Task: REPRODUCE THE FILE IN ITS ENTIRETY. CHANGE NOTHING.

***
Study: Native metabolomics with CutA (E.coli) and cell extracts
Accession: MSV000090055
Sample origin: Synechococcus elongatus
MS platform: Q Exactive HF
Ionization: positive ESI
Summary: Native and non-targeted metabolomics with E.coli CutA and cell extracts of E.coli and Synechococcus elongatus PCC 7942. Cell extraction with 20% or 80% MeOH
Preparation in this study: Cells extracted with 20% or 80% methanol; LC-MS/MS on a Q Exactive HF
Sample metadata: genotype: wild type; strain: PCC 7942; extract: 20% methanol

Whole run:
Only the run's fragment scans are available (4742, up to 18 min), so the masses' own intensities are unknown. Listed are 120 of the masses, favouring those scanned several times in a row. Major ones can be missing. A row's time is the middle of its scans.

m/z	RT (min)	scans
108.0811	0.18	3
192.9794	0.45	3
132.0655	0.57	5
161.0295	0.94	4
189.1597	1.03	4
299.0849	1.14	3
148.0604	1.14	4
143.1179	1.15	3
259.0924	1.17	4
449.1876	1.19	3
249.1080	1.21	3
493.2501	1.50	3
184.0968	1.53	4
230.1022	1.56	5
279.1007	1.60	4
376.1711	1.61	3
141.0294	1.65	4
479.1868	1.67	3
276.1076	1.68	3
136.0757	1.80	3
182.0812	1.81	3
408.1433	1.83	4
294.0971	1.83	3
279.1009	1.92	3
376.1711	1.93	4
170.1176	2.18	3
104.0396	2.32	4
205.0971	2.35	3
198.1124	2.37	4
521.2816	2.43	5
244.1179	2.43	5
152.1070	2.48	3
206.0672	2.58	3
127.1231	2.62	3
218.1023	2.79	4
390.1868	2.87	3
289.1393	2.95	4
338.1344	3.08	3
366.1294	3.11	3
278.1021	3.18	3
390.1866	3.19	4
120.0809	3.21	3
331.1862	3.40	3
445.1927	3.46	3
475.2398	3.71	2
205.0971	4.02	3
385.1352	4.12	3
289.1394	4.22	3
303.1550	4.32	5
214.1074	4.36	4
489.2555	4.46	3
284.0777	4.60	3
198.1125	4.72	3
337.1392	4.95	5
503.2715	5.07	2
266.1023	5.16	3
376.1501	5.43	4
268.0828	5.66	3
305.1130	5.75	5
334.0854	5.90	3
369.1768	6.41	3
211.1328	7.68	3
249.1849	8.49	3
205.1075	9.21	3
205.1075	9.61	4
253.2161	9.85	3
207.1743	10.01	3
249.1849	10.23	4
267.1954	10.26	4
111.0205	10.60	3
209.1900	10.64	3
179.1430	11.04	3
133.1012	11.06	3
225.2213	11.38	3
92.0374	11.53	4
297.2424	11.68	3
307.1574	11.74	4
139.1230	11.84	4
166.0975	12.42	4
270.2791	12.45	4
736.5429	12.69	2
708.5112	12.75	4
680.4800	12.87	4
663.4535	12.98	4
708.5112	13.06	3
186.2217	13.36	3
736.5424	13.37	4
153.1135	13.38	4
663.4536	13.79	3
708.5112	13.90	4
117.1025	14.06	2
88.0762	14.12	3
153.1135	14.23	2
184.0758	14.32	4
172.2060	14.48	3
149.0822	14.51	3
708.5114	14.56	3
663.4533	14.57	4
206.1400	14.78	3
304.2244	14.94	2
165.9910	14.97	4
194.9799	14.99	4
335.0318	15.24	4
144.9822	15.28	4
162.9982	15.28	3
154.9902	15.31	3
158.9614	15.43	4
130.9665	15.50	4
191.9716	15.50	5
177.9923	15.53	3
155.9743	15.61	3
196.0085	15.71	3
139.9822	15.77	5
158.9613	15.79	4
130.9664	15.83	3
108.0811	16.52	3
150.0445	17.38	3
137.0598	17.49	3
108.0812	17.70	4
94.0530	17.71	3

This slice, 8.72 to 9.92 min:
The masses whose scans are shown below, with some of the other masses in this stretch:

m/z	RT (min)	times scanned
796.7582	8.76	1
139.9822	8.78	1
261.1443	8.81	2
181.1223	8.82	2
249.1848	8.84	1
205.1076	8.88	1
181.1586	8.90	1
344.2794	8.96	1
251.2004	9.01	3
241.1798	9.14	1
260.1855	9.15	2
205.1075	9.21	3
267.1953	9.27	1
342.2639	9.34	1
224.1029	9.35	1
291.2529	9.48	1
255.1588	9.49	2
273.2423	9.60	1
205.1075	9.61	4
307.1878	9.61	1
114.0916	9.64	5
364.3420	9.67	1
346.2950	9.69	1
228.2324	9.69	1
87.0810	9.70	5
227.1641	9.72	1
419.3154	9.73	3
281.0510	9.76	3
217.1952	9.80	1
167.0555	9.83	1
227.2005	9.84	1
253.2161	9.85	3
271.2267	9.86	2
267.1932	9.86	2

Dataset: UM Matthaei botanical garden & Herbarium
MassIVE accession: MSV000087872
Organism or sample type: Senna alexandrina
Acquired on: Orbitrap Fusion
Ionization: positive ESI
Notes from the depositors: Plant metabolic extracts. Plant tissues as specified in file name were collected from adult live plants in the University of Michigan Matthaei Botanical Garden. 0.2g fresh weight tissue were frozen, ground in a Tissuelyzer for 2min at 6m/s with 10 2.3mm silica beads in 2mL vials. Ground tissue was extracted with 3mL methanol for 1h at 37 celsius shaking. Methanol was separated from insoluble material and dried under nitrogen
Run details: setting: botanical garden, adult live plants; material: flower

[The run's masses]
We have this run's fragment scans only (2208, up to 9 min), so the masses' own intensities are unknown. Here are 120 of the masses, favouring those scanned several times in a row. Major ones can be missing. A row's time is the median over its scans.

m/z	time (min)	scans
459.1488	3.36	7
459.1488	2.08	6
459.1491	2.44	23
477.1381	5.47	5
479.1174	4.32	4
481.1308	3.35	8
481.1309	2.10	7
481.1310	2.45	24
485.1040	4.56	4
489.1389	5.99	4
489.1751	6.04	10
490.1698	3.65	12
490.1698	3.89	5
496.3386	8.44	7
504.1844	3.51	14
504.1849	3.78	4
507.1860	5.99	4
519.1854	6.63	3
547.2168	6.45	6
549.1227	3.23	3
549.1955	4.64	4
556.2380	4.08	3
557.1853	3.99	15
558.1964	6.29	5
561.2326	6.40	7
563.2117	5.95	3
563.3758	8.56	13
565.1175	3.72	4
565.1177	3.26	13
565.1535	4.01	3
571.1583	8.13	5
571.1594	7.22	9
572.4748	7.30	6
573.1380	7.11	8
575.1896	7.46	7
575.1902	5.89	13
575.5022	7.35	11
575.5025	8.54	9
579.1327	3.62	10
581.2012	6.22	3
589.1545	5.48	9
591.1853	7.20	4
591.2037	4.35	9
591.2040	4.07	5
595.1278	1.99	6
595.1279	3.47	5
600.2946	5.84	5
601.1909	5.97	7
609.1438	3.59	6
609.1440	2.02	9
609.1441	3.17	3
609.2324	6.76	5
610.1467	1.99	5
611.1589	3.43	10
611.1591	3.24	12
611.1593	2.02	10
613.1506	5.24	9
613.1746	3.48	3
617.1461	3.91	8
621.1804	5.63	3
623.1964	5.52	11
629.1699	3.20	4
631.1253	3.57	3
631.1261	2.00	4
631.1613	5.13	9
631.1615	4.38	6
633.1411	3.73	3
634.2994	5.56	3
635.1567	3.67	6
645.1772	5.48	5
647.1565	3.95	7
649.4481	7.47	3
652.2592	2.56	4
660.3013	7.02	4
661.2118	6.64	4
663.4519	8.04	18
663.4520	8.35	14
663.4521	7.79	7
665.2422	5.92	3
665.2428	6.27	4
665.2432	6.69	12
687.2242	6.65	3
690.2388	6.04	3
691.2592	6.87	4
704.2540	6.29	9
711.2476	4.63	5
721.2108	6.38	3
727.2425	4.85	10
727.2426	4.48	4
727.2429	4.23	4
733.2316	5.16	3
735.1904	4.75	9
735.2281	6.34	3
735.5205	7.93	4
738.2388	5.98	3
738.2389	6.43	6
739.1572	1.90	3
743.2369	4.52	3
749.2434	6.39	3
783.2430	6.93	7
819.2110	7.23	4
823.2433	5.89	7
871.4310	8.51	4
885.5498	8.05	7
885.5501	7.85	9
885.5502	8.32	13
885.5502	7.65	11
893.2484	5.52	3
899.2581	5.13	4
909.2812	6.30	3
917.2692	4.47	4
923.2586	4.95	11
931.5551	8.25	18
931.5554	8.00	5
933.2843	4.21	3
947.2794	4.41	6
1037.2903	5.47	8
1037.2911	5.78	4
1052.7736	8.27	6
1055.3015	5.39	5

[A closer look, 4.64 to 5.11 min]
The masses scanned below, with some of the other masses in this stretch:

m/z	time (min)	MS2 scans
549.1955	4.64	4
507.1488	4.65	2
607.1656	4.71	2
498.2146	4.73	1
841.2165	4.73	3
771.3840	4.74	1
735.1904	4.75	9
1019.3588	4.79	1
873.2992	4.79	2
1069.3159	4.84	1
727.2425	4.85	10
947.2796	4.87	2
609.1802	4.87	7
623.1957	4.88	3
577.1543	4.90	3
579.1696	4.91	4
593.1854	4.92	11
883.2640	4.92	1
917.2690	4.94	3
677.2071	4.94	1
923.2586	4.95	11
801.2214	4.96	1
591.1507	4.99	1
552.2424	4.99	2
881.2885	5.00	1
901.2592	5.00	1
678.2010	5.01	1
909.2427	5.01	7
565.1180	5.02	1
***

Study: Native metabolomics with CutA (E.coli) and cell extracts
Accession: MSV000090055
Sample origin: Synechococcus elongatus
MS platform: Q Exactive HF
Ionization: positive ESI
Summary: Native and non-targeted metabolomics with E.coli CutA and cell extracts of E.coli and Synechococcus elongatus PCC 7942. Cell extraction with 20% or 80% MeOH
Preparation in this study: Cells extracted with 20% or 80% methanol; LC-MS/MS on a Q Exactive HF
Sample metadata: genotype: wild type; strain: PCC 7942; extract: 20% methanol

Whole run:
Only the run's fragment scans are available (4742, up to 18 min), so the masses' own intensities are unknown. Listed are 120 of the masses, favouring those scanned several times in a row. Major ones can be missing. A row's time is the middle of its scans.

m/z	RT (min)	scans
108.0811	0.18	3
192.9794	0.45	3
132.0655	0.57	5
161.0295	0.94	4
189.1597	1.03	4
299.0849	1.14	3
148.0604	1.14	4
143.1179	1.15	3
259.0924	1.17	4
449.1876	1.19	3
249.1080	1.21	3
493.2501	1.50	3
184.0968	1.53	4
230.1022	1.56	5
279.1007	1.60	4
376.1711	1.61	3
141.0294	1.65	4
479.1868	1.67	3
276.1076	1.68	3
136.0757	1.80	3
182.0812	1.81	3
408.1433	1.83	4
294.0971	1.83	3
279.1009	1.92	3
376.1711	1.93	4
170.1176	2.18	3
104.0396	2.32	4
205.0971	2.35	3
198.1124	2.37	4
521.2816	2.43	5
244.1179	2.43	5
152.1070	2.48	3
206.0672	2.58	3
127.1231	2.62	3
218.1023	2.79	4
390.1868	2.87	3
289.1393	2.95	4
338.1344	3.08	3
366.1294	3.11	3
278.1021	3.18	3
390.1866	3.19	4
120.0809	3.21	3
331.1862	3.40	3
445.1927	3.46	3
475.2398	3.71	2
205.0971	4.02	3
385.1352	4.12	3
289.1394	4.22	3
303.1550	4.32	5
214.1074	4.36	4
489.2555	4.46	3
284.0777	4.60	3
198.1125	4.72	3
337.1392	4.95	5
503.2715	5.07	2
266.1023	5.16	3
376.1501	5.43	4
268.0828	5.66	3
305.1130	5.75	5
334.0854	5.90	3
369.1768	6.41	3
211.1328	7.68	3
249.1849	8.49	3
205.1075	9.21	3
205.1075	9.61	4
253.2161	9.85	3
207.1743	10.01	3
249.1849	10.23	4
267.1954	10.26	4
111.0205	10.60	3
209.1900	10.64	3
179.1430	11.04	3
133.1012	11.06	3
225.2213	11.38	3
92.0374	11.53	4
297.2424	11.68	3
307.1574	11.74	4
139.1230	11.84	4
166.0975	12.42	4
270.2791	12.45	4
736.5429	12.69	2
708.5112	12.75	4
680.4800	12.87	4
663.4535	12.98	4
708.5112	13.06	3
186.2217	13.36	3
736.5424	13.37	4
153.1135	13.38	4
663.4536	13.79	3
708.5112	13.90	4
117.1025	14.06	2
88.0762	14.12	3
153.1135	14.23	2
184.0758	14.32	4
172.2060	14.48	3
149.0822	14.51	3
708.5114	14.56	3
663.4533	14.57	4
206.1400	14.78	3
304.2244	14.94	2
165.9910	14.97	4
194.9799	14.99	4
335.0318	15.24	4
144.9822	15.28	4
162.9982	15.28	3
154.9902	15.31	3
158.9614	15.43	4
130.9665	15.50	4
191.9716	15.50	5
177.9923	15.53	3
155.9743	15.61	3
196.0085	15.71	3
139.9822	15.77	5
158.9613	15.79	4
130.9664	15.83	3
108.0811	16.52	3
150.0445	17.38	3
137.0598	17.49	3
108.0812	17.70	4
94.0530	17.71	3

This slice, 8.72 to 9.92 min:
The masses whose scans are shown below, with some of the other masses in this stretch:

m/z	RT (min)	times scanned
796.7582	8.76	1
139.9822	8.78	1
261.1443	8.81	2
181.1223	8.82	2
249.1848	8.84	1
205.1076	8.88	1
181.1586	8.90	1
344.2794	8.96	1
251.2004	9.01	3
241.1798	9.14	1
260.1855	9.15	2
205.1075	9.21	3
267.1953	9.27	1
342.2639	9.34	1
224.1029	9.35	1
291.2529	9.48	1
255.1588	9.49	2
273.2423	9.60	1
205.1075	9.61	4
307.1878	9.61	1
114.0916	9.64	5
364.3420	9.67	1
346.2950	9.69	1
228.2324	9.69	1
87.0810	9.70	5
227.1641	9.72	1
419.3154	9.73	3
281.0510	9.76	3
217.1952	9.80	1
167.0555	9.83	1
227.2005	9.84	1
253.2161	9.85	3
271.2267	9.86	2
267.1932	9.86	2

Dataset: UM Matthaei botanical garden & Herbarium
MassIVE accession: MSV000087872
Organism or sample type: Senna alexandrina
Acquired on: Orbitrap Fusion
Ionization: positive ESI
Notes from the depositors: Plant metabolic extracts. Plant tissues as specified in file name were collected from adult live plants in the University of Michigan Matthaei Botanical Garden. 0.2g fresh weight tissue were frozen, ground in a Tissuelyzer for 2min at 6m/s with 10 2.3mm silica beads in 2mL vials. Ground tissue was extracted with 3mL methanol for 1h at 37 celsius shaking. Methanol was separated from insoluble material and dried under nitrogen
Run details: setting: botanical garden, adult live plants; material: flower

[The run's masses]
We have this run's fragment scans only (2208, up to 9 min), so the masses' own intensities are unknown. Here are 120 of the masses, favouring those scanned several times in a row. Major ones can be missing. A row's time is the median over its scans.

m/z	time (min)	scans
459.1488	3.36	7
459.1488	2.08	6
459.1491	2.44	23
477.1381	5.47	5
479.1174	4.32	4
481.1308	3.35	8
481.1309	2.10	7
481.1310	2.45	24
485.1040	4.56	4
489.1389	5.99	4
489.1751	6.04	10
490.1698	3.65	12
490.1698	3.89	5
496.3386	8.44	7
504.1844	3.51	14
504.1849	3.78	4
507.1860	5.99	4
519.1854	6.63	3
547.2168	6.45	6
549.1227	3.23	3
549.1955	4.64	4
556.2380	4.08	3
557.1853	3.99	15
558.1964	6.29	5
561.2326	6.40	7
563.2117	5.95	3
563.3758	8.56	13
565.1175	3.72	4
565.1177	3.26	13
565.1535	4.01	3
571.1583	8.13	5
571.1594	7.22	9
572.4748	7.30	6
573.1380	7.11	8
575.1896	7.46	7
575.1902	5.89	13
575.5022	7.35	11
575.5025	8.54	9
579.1327	3.62	10
581.2012	6.22	3
589.1545	5.48	9
591.1853	7.20	4
591.2037	4.35	9
591.2040	4.07	5
595.1278	1.99	6
595.1279	3.47	5
600.2946	5.84	5
601.1909	5.97	7
609.1438	3.59	6
609.1440	2.02	9
609.1441	3.17	3
609.2324	6.76	5
610.1467	1.99	5
611.1589	3.43	10
611.1591	3.24	12
611.1593	2.02	10
613.1506	5.24	9
613.1746	3.48	3
617.1461	3.91	8
621.1804	5.63	3
623.1964	5.52	11
629.1699	3.20	4
631.1253	3.57	3
631.1261	2.00	4
631.1613	5.13	9
631.1615	4.38	6
633.1411	3.73	3
634.2994	5.56	3
635.1567	3.67	6
645.1772	5.48	5
647.1565	3.95	7
649.4481	7.47	3
652.2592	2.56	4
660.3013	7.02	4
661.2118	6.64	4
663.4519	8.04	18
663.4520	8.35	14
663.4521	7.79	7
665.2422	5.92	3
665.2428	6.27	4
665.2432	6.69	12
687.2242	6.65	3
690.2388	6.04	3
691.2592	6.87	4
704.2540	6.29	9
711.2476	4.63	5
721.2108	6.38	3
727.2425	4.85	10
727.2426	4.48	4
727.2429	4.23	4
733.2316	5.16	3
735.1904	4.75	9
735.2281	6.34	3
735.5205	7.93	4
738.2388	5.98	3
738.2389	6.43	6
739.1572	1.90	3
743.2369	4.52	3
749.2434	6.39	3
783.2430	6.93	7
819.2110	7.23	4
823.2433	5.89	7
871.4310	8.51	4
885.5498	8.05	7
885.5501	7.85	9
885.5502	8.32	13
885.5502	7.65	11
893.2484	5.52	3
899.2581	5.13	4
909.2812	6.30	3
917.2692	4.47	4
923.2586	4.95	11
931.5551	8.25	18
931.5554	8.00	5
933.2843	4.21	3
947.2794	4.41	6
1037.2903	5.47	8
1037.2911	5.78	4
1052.7736	8.27	6
1055.3015	5.39	5

[A closer look, 4.64 to 5.11 min]
The masses scanned below, with some of the other masses in this stretch:

m/z	time (min)	MS2 scans
549.1955	4.64	4
507.1488	4.65	2
607.1656	4.71	2
498.2146	4.73	1
841.2165	4.73	3
771.3840	4.74	1
735.1904	4.75	9
1019.3588	4.79	1
873.2992	4.79	2
1069.3159	4.84	1
727.2425	4.85	10
947.2796	4.87	2
609.1802	4.87	7
623.1957	4.88	3
577.1543	4.90	3
579.1696	4.91	4
593.1854	4.92	11
883.2640	4.92	1
917.2690	4.94	3
677.2071	4.94	1
923.2586	4.95	11
801.2214	4.96	1
591.1507	4.99	1
552.2424	4.99	2
881.2885	5.00	1
901.2592	5.00	1
678.2010	5.01	1
909.2427	5.01	7
565.1180	5.02	1